An analysis by experts at UC Berkeley School of Public Health shows that governments in Republican-controlled states continue to block or stall the expansion of eligibility for Medicaid despite millions of low-income Americans going without health insurance.
The analysis, published in Health Affairs in March 2020, looked at the relationship between state politics and Medicaid expansion throughout the country, including the role of special interest groups, electoral competition, and ballot initiatives.
As Americans deal with the pandemic and accompanying economic recession, Medicaid expansion is more important than ever, the paper’s authors say.
“Conversations about healthcare coverage have gotten more focused on why the lack of universal health coverage is necessary during a pandemic,” co-author Ann Keller said. “During a pandemic, you want to make sure that people have health insurance coverage so people can get timely care when they need it.”
Ten years after the passage of the Affordable Care Act, federal guidelines set the eligibility requirements for Medicaid for those with incomes up to 138% of the federal poverty level, which is $35,535 annual income for a family of four. States vary in how they enforce who is eligible for Medicaid.
Keller, a Community Health Sciences professor at Berkeley Public Health, says in almost every state, voters prefer Medicaid expansion, but because of gerrymandering, state legislatures tend to be far more conservative than the population they serve. Despite fiscal incentives for expanding Medicaid, states with conservative governments have prevented its expansion in a variety of ways.
“The goal of the piece is to show that the partisan politics around Medicaid expansion continue to block even democratic preferences…to expand [Medicaid],” Keller said. “Voters really want to see this happen. I think one of the reasons why we’re seeing Medicaid expansion happening by ballot initiative in conservative states is because people are starting to see the problem of not having health care options in the middle of a pandemic.”
According to the article, even when ballot initiatives that expand Medicaid eligibility pass, there are instances in which lawmakers simply refuse to implement Medicaid expansion or overturn the effects of the ballot initiative as soon as they can.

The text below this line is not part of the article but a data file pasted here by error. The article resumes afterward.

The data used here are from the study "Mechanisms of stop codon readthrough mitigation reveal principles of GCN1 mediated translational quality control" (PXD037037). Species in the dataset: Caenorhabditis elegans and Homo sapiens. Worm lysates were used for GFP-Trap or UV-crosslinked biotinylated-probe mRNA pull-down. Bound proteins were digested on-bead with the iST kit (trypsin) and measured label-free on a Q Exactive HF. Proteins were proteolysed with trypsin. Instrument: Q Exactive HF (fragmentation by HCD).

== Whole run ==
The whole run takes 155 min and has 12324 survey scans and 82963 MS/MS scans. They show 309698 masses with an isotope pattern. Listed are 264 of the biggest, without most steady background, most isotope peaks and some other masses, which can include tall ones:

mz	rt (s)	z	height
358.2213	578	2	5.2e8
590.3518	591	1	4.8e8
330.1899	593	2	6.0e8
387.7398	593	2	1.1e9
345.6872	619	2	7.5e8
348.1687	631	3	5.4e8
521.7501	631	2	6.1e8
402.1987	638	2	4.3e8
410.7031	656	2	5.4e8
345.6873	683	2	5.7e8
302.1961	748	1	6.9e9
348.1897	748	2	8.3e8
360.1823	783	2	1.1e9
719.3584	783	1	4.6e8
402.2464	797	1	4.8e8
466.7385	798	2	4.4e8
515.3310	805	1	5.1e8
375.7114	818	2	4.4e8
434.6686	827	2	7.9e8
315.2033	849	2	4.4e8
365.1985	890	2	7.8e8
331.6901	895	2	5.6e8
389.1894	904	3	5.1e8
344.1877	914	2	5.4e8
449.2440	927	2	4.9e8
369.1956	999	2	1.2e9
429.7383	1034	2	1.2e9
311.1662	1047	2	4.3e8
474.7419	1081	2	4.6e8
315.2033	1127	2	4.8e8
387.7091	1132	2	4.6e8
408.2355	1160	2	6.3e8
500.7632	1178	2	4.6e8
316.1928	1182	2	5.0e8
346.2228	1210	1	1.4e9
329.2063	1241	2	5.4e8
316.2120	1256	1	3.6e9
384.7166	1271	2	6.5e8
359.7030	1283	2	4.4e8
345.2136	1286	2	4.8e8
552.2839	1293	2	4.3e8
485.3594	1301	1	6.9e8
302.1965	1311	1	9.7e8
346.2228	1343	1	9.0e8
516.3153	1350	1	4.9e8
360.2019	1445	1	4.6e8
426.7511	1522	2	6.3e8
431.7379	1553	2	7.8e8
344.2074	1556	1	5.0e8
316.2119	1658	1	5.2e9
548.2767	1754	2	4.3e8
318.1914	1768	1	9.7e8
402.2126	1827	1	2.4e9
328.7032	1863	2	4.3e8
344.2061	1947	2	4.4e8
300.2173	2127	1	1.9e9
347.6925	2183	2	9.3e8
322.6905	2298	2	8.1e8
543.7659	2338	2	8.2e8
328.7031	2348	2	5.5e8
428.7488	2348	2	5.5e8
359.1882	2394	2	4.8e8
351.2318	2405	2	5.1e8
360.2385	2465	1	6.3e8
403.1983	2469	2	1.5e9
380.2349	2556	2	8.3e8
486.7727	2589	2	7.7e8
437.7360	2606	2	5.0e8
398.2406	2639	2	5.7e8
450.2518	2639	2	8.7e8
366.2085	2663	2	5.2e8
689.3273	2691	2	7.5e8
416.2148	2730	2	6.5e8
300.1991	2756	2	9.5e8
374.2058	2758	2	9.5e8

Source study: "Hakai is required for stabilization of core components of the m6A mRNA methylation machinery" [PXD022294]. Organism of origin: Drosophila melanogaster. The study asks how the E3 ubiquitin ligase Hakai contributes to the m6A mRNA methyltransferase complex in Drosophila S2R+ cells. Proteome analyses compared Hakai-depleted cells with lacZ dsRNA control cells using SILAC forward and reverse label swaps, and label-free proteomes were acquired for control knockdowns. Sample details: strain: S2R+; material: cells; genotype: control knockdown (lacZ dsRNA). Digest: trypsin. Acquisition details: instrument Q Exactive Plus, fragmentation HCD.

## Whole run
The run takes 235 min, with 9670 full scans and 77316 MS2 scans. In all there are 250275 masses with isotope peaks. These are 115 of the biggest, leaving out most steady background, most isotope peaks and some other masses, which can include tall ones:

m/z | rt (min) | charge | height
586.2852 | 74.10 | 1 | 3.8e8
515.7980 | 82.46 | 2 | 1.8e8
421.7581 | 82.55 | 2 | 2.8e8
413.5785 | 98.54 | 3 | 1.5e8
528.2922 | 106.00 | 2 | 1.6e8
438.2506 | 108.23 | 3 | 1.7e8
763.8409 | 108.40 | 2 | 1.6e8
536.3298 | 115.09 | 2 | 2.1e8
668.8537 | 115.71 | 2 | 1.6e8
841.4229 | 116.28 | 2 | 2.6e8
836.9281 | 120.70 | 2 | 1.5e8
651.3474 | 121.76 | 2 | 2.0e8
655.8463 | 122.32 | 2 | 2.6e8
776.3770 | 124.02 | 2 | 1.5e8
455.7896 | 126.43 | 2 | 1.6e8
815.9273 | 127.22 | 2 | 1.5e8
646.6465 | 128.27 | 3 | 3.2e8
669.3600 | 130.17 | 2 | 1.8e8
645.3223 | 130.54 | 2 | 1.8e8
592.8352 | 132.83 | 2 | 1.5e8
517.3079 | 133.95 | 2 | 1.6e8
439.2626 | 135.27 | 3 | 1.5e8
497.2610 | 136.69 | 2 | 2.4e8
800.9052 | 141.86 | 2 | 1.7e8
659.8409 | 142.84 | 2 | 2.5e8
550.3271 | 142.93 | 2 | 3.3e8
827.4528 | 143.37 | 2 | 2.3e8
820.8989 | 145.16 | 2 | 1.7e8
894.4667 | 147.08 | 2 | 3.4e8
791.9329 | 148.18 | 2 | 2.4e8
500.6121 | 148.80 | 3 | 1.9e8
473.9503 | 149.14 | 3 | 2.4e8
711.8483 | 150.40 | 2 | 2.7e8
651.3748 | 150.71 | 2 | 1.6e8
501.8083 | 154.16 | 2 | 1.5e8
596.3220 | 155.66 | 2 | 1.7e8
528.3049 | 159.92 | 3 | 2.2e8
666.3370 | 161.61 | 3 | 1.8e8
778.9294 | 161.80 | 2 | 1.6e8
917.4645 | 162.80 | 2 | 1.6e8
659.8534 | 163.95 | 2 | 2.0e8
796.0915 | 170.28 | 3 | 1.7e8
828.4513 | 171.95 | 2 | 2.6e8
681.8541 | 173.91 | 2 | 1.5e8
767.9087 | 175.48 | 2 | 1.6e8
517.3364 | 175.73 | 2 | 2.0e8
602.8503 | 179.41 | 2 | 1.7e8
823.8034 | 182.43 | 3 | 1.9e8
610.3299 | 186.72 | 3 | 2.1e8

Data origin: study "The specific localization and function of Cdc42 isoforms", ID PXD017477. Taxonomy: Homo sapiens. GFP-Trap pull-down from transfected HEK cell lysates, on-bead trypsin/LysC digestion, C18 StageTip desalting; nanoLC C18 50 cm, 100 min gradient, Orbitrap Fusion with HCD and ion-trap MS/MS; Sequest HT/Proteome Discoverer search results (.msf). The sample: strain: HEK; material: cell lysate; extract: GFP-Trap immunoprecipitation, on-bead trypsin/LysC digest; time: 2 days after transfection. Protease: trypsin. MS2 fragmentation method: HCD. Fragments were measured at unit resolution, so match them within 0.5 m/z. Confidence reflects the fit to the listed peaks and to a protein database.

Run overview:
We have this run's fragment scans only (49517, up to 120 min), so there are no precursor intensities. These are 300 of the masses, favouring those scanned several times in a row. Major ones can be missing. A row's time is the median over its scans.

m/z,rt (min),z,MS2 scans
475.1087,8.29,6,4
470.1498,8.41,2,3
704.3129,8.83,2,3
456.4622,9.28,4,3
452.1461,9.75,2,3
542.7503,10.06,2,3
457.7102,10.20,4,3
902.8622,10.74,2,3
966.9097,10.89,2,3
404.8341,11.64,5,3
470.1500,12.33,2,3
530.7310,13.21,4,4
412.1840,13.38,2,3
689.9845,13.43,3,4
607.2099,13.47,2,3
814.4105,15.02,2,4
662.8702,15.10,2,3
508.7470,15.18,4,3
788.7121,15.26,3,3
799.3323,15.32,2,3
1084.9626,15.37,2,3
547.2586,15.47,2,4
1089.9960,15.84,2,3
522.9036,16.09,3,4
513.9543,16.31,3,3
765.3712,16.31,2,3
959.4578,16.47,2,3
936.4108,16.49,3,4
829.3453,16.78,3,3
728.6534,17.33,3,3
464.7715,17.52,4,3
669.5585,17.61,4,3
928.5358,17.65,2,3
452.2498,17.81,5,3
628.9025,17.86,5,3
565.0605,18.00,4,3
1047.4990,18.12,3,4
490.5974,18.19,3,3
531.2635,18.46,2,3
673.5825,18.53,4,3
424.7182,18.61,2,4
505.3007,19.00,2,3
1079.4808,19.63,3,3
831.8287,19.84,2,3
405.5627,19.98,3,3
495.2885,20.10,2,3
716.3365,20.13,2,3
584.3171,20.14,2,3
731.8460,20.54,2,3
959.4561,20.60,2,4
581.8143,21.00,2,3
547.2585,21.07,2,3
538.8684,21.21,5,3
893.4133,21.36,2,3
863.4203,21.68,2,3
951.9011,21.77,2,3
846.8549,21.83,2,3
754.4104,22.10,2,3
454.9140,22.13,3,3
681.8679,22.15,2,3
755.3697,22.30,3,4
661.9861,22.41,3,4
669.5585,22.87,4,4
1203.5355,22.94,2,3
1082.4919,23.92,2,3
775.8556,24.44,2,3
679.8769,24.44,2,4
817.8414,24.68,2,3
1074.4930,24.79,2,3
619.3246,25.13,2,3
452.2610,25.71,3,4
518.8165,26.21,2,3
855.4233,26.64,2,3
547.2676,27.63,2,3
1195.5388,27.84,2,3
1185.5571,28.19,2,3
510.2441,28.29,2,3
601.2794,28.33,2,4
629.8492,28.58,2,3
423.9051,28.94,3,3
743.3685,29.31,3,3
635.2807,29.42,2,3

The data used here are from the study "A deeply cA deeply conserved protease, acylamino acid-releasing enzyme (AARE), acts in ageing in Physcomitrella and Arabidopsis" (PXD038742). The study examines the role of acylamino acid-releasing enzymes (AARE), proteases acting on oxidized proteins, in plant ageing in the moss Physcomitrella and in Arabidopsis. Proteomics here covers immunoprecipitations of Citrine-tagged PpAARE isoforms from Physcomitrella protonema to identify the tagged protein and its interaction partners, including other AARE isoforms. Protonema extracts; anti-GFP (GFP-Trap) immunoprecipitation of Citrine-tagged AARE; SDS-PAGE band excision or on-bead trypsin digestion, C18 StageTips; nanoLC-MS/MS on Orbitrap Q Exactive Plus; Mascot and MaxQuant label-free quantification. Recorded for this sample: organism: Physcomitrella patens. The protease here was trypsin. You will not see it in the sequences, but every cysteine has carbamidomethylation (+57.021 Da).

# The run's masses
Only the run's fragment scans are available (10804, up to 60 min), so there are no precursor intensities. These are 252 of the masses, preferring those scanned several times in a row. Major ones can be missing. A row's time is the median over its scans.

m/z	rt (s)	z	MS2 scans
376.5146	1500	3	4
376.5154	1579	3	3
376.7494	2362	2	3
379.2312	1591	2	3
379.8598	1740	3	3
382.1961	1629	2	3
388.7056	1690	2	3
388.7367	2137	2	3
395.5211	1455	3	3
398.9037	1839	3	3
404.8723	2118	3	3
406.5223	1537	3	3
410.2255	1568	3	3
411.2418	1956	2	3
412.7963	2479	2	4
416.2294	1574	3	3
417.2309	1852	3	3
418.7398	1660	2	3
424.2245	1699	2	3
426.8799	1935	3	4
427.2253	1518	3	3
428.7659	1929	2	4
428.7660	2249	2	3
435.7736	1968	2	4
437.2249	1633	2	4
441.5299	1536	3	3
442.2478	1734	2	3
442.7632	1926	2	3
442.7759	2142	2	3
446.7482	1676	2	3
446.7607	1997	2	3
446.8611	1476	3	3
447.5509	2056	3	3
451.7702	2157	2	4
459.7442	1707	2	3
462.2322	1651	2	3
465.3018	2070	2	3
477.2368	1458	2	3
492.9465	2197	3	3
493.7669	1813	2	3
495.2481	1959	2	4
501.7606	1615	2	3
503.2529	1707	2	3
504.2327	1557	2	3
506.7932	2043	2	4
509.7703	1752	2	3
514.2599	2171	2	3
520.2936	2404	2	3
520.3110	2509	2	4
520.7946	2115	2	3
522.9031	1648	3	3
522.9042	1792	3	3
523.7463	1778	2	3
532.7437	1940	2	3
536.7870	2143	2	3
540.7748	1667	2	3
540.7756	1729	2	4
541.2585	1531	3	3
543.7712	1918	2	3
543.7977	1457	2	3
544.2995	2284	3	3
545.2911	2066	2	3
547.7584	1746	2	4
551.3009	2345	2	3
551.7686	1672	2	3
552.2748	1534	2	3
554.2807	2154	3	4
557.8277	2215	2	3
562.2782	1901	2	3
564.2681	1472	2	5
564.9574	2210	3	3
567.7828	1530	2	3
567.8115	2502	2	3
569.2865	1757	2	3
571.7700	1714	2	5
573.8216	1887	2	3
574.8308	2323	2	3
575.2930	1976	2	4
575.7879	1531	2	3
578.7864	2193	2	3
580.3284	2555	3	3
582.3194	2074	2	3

Hospitals that are most impacted by the lack of insured patients are strong advocates for Medicaid expansion as they have historically faced an unequal burden of uncompensated healthcare. This issue has been part of the reason rural hospitals across the US have been going out of business.
“One of the policy outcomes of not expanding Medicaid is that rural hospitals are financially vulnerable in that situation,” Keller said. “Rural hospitals fare better in Medicaid-expanded states. One of the things that’s interesting to think about is that in some rural communities the hospital is the major employer, so if that hospital does close then you have many employees losing healthcare coverage and their jobs.”
The lack of healthcare insurance alongside hospital closures is proving to be especially worrisome during a pandemic. Keller said that having work requirements for Medicaid eligibility during a pandemic will make fewer Americans eligible as the economy suffers and many are unemployed. As a majority of Americans access healthcare through their employers, job losses are increasing the number of those without healthcare.
“In a pandemic where the economy is contracting and people are losing their jobs, where Medicaid is not expanding, we see increasingly larger groups of people being left vulnerable,” Keller said. “Having work requirements in any state in order to receive Medicaid benefits creates a really big barrier to getting healthcare coverage because of the economic crisis we’re in.”